Programming KDE 2.0: Creating Linux Desktop Applications
It's a wonderful thing when a book about software includes the software to which it refers. The author has tried to do this and with some forethought as to the various distributions on which KDE 2.0 might be loaded. Having run previous versions of KDE, I wasn't squeamish about testing it. This was, after all, a newer release that is better, from some reports, than previous versions. (Some outfits insist that “eats more RAM” is synonymous with “better”.)
Suffice it to say that a certain libmng was missing from the Debian binaries, resulting in a grumpy reviewer, an unhappy 64MB of RAM (which was slowed down to the point of unusability) and a crashing bore of a hard drive. Looking for the missing library entailed a wild goose chase of several hours and bore no fruit. libmng requires zlib. Requires it but can't see copies of it.
If you have a lot of RAM, like C++ and like creating desktop applications, Programming KDE 2.0 is quite an acceptable guide. If you're running Debian, don't use the CD that comes with the book; go to the KDE site (http://www.kde.org/) and download it. The book will come in handy as a reference. And if you don't like KDE, the title alone should put a stop to any impulse buying.
Practical Task Scheduling Deployment
July 20, 2016 12:00 pm CDT
One of the best things about the UNIX environment (aside from being stable and efficient) is the vast array of software tools available to help you do your job. Traditionally, a UNIX tool does only one thing, but does that one thing very well. For example, grep is very easy to use and can search vast amounts of data quickly. The find tool can find a particular file or files based on all kinds of criteria. It's pretty easy to string these tools together to build even more powerful tools, such as a tool that finds all of the .log files in the /home directory and searches each one for a particular entry. This erector-set mentality allows UNIX system administrators to seem to always have the right tool for the job.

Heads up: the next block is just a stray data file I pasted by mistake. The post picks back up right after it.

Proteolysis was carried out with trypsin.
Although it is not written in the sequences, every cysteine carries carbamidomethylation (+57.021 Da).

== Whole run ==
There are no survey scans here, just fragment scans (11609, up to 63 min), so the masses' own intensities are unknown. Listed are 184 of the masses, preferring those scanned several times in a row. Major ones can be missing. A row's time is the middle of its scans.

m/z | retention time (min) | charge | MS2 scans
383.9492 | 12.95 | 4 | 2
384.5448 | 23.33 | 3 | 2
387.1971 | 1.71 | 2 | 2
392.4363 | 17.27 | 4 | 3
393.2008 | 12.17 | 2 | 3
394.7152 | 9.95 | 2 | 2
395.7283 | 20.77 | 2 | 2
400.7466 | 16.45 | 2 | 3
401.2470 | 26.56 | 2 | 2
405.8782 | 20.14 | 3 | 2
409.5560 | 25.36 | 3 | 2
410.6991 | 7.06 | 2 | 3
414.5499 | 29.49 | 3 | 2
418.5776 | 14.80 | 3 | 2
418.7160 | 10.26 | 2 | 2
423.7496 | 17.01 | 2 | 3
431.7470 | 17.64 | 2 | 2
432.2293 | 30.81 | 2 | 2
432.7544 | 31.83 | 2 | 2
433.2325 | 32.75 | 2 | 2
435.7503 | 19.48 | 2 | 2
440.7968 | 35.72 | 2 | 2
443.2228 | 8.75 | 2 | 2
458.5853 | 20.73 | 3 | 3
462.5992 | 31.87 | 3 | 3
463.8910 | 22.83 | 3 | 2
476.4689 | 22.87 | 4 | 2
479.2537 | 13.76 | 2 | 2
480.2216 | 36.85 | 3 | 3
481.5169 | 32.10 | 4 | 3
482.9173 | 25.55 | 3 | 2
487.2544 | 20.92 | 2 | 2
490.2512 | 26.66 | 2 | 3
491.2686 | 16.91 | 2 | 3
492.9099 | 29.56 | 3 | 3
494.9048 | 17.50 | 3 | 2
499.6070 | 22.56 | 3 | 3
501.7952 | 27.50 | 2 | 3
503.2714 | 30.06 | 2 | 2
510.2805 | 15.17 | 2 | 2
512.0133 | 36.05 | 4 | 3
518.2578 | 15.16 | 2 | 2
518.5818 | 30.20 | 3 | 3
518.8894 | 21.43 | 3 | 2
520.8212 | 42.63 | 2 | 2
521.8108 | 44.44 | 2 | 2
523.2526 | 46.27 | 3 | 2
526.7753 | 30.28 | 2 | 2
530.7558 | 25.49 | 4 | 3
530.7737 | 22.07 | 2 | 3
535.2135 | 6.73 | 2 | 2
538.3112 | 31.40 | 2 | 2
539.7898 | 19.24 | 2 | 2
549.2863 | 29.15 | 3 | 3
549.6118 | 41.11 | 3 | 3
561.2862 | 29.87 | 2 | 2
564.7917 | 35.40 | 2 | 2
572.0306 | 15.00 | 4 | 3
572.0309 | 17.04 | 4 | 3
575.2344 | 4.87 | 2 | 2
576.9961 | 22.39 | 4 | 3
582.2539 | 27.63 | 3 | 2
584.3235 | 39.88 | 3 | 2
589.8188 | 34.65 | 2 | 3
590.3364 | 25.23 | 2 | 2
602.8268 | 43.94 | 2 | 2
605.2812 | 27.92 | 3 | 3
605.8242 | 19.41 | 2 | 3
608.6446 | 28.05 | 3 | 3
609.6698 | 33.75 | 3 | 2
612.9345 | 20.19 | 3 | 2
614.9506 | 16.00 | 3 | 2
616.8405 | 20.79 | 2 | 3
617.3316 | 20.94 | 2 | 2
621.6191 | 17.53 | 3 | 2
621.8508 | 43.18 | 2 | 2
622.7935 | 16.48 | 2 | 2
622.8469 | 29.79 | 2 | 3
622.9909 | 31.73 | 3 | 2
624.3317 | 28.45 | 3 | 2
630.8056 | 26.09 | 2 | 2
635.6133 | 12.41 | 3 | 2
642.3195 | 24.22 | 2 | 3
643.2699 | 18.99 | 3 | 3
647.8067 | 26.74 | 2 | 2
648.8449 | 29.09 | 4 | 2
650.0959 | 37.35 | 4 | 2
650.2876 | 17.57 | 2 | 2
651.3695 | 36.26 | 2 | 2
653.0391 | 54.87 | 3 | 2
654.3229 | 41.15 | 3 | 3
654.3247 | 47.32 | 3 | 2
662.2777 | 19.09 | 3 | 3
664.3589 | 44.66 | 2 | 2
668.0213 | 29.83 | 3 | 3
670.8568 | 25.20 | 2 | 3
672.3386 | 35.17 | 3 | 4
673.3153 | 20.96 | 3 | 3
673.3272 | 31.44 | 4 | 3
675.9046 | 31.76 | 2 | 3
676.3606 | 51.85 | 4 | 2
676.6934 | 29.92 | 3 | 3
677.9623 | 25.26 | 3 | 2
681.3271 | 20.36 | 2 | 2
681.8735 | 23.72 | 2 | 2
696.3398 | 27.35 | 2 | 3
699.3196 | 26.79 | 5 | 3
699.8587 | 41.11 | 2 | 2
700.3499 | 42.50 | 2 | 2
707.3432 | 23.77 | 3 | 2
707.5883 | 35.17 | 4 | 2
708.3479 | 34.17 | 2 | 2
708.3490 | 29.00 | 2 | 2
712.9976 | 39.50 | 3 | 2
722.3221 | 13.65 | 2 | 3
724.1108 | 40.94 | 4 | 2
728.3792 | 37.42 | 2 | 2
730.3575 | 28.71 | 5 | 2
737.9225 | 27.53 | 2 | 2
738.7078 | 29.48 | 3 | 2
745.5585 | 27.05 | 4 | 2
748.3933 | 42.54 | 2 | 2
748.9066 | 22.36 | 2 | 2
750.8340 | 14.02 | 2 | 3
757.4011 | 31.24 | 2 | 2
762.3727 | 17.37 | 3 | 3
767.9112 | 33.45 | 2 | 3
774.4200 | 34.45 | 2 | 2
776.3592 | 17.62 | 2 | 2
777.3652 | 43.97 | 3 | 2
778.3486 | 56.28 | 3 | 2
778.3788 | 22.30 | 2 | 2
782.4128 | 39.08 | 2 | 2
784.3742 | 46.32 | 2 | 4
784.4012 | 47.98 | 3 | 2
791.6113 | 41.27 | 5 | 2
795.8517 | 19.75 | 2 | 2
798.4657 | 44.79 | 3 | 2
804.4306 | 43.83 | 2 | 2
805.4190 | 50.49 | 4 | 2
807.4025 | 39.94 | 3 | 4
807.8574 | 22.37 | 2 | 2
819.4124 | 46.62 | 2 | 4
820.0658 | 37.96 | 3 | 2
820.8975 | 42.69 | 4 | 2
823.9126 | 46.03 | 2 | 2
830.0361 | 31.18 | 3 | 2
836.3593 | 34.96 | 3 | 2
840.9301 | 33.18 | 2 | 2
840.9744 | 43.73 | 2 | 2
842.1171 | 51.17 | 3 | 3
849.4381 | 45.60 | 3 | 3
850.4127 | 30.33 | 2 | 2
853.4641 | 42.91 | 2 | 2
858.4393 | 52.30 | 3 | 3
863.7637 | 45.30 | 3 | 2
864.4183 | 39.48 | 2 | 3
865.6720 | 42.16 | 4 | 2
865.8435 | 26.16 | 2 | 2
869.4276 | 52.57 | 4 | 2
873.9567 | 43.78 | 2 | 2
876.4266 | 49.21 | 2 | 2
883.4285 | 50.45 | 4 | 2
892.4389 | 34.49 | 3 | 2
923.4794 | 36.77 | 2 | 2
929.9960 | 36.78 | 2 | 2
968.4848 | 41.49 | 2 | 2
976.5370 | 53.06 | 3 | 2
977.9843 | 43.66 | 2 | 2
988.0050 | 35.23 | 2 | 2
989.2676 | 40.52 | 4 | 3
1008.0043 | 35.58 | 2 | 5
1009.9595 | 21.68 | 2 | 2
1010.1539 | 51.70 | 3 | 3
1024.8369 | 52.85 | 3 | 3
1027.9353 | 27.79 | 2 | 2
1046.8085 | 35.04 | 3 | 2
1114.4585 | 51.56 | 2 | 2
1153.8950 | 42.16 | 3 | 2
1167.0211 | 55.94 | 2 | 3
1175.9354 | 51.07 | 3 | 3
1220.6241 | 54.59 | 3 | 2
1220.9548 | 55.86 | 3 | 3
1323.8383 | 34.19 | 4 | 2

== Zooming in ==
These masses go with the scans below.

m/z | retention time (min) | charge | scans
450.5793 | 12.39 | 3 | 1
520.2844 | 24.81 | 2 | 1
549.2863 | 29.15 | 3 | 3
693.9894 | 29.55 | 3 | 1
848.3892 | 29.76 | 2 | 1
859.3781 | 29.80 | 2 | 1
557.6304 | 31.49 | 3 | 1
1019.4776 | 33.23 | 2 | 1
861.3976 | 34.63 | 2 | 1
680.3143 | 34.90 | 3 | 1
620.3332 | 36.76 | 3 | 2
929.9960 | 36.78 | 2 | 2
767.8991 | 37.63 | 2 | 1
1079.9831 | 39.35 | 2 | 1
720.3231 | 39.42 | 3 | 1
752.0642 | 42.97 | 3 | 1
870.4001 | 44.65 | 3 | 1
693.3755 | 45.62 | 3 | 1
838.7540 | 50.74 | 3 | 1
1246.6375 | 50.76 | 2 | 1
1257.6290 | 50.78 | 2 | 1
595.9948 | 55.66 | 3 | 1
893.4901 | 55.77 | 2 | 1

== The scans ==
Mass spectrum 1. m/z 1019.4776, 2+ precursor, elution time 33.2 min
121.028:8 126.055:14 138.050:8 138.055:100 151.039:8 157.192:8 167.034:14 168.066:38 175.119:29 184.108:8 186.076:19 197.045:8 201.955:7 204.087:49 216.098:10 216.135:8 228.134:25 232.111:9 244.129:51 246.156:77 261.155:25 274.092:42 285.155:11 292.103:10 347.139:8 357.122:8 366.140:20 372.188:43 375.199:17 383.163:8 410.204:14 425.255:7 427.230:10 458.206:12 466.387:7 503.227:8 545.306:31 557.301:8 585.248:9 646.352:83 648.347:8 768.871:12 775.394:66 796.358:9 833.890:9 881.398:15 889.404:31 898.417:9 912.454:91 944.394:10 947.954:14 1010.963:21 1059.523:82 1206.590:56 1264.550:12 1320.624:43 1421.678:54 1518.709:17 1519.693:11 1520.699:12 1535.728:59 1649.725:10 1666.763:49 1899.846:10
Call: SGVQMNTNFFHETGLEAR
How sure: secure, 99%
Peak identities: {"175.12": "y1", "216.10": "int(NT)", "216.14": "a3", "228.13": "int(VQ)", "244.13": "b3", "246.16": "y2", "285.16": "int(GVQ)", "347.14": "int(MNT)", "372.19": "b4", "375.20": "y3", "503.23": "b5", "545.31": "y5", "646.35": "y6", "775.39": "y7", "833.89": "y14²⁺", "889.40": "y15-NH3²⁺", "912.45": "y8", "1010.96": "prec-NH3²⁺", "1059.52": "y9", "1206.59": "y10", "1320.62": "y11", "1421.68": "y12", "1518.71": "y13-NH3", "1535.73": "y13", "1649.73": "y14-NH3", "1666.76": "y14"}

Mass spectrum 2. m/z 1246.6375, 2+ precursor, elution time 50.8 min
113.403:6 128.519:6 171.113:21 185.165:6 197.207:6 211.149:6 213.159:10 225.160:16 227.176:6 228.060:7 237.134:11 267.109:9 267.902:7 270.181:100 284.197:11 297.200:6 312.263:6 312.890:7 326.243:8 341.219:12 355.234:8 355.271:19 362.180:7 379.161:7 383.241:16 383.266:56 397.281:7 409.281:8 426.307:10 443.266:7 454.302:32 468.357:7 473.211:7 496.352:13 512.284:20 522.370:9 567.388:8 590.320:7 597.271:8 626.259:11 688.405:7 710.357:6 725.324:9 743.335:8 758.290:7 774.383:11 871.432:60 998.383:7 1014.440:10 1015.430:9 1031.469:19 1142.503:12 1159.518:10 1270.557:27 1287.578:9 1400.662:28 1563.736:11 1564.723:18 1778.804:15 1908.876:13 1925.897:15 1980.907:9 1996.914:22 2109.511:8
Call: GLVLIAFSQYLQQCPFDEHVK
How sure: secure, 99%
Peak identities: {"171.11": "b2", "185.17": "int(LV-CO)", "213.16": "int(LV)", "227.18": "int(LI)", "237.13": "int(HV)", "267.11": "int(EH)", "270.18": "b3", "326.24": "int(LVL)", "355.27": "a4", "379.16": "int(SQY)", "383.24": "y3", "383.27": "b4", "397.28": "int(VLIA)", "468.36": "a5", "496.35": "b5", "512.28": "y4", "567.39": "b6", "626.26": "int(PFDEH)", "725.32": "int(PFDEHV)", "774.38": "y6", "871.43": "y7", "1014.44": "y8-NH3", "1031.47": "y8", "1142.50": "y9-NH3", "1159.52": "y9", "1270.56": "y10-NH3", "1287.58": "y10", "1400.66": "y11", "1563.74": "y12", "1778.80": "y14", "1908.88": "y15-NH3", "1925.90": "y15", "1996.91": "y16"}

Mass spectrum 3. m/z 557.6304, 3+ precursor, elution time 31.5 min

Cron traditionally has been considered another such a tool for job scheduling, but is it enough? This webinar considers that very question. The first part builds on a previous Geek Guide, Beyond Cron, and briefly describes how to know when it might be time to consider upgrading your job scheduling infrastructure. The second part presents an actual planning and implementation framework.
Join Linux Journal's Mike Diehl and Pat Cameron of Help Systems.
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- SourceClear Open
- SUSE LLC's SUSE Manager
- My +1 Sword of Productivity
- Tech Tip: Really Simple HTTP Server with Python
- Murat Yener and Onur Dundar's Expert Android Studio (Wrox)
- Managing Linux Using Puppet
- Non-Linux FOSS: Caffeine!
- Doing for User Space What We Did for Kernel Space
- Google's SwiftShader Released
- SuperTuxKart 0.9.2 Released
With all the industry talk about the benefits of Linux on Power and all the performance advantages offered by its open architecture, you may be considering a move in that direction. If you are thinking about analytics, big data and cloud computing, you would be right to evaluate Power. The idea of using commodity x86 hardware and replacing it every three years is an outdated cost model. It doesn’t consider the total cost of ownership, and it doesn’t consider the advantage of real processing power, high-availability and multithreading like a demon.
This ebook takes a look at some of the practical applications of the Linux on Power platform and ways you might bring all the performance power of this open architecture to bear for your organization. There are no smoke and mirrors here—just hard, cold, empirical evidence provided by independent sources. I also consider some innovative ways Linux on Power will be used in the future.Get the Guide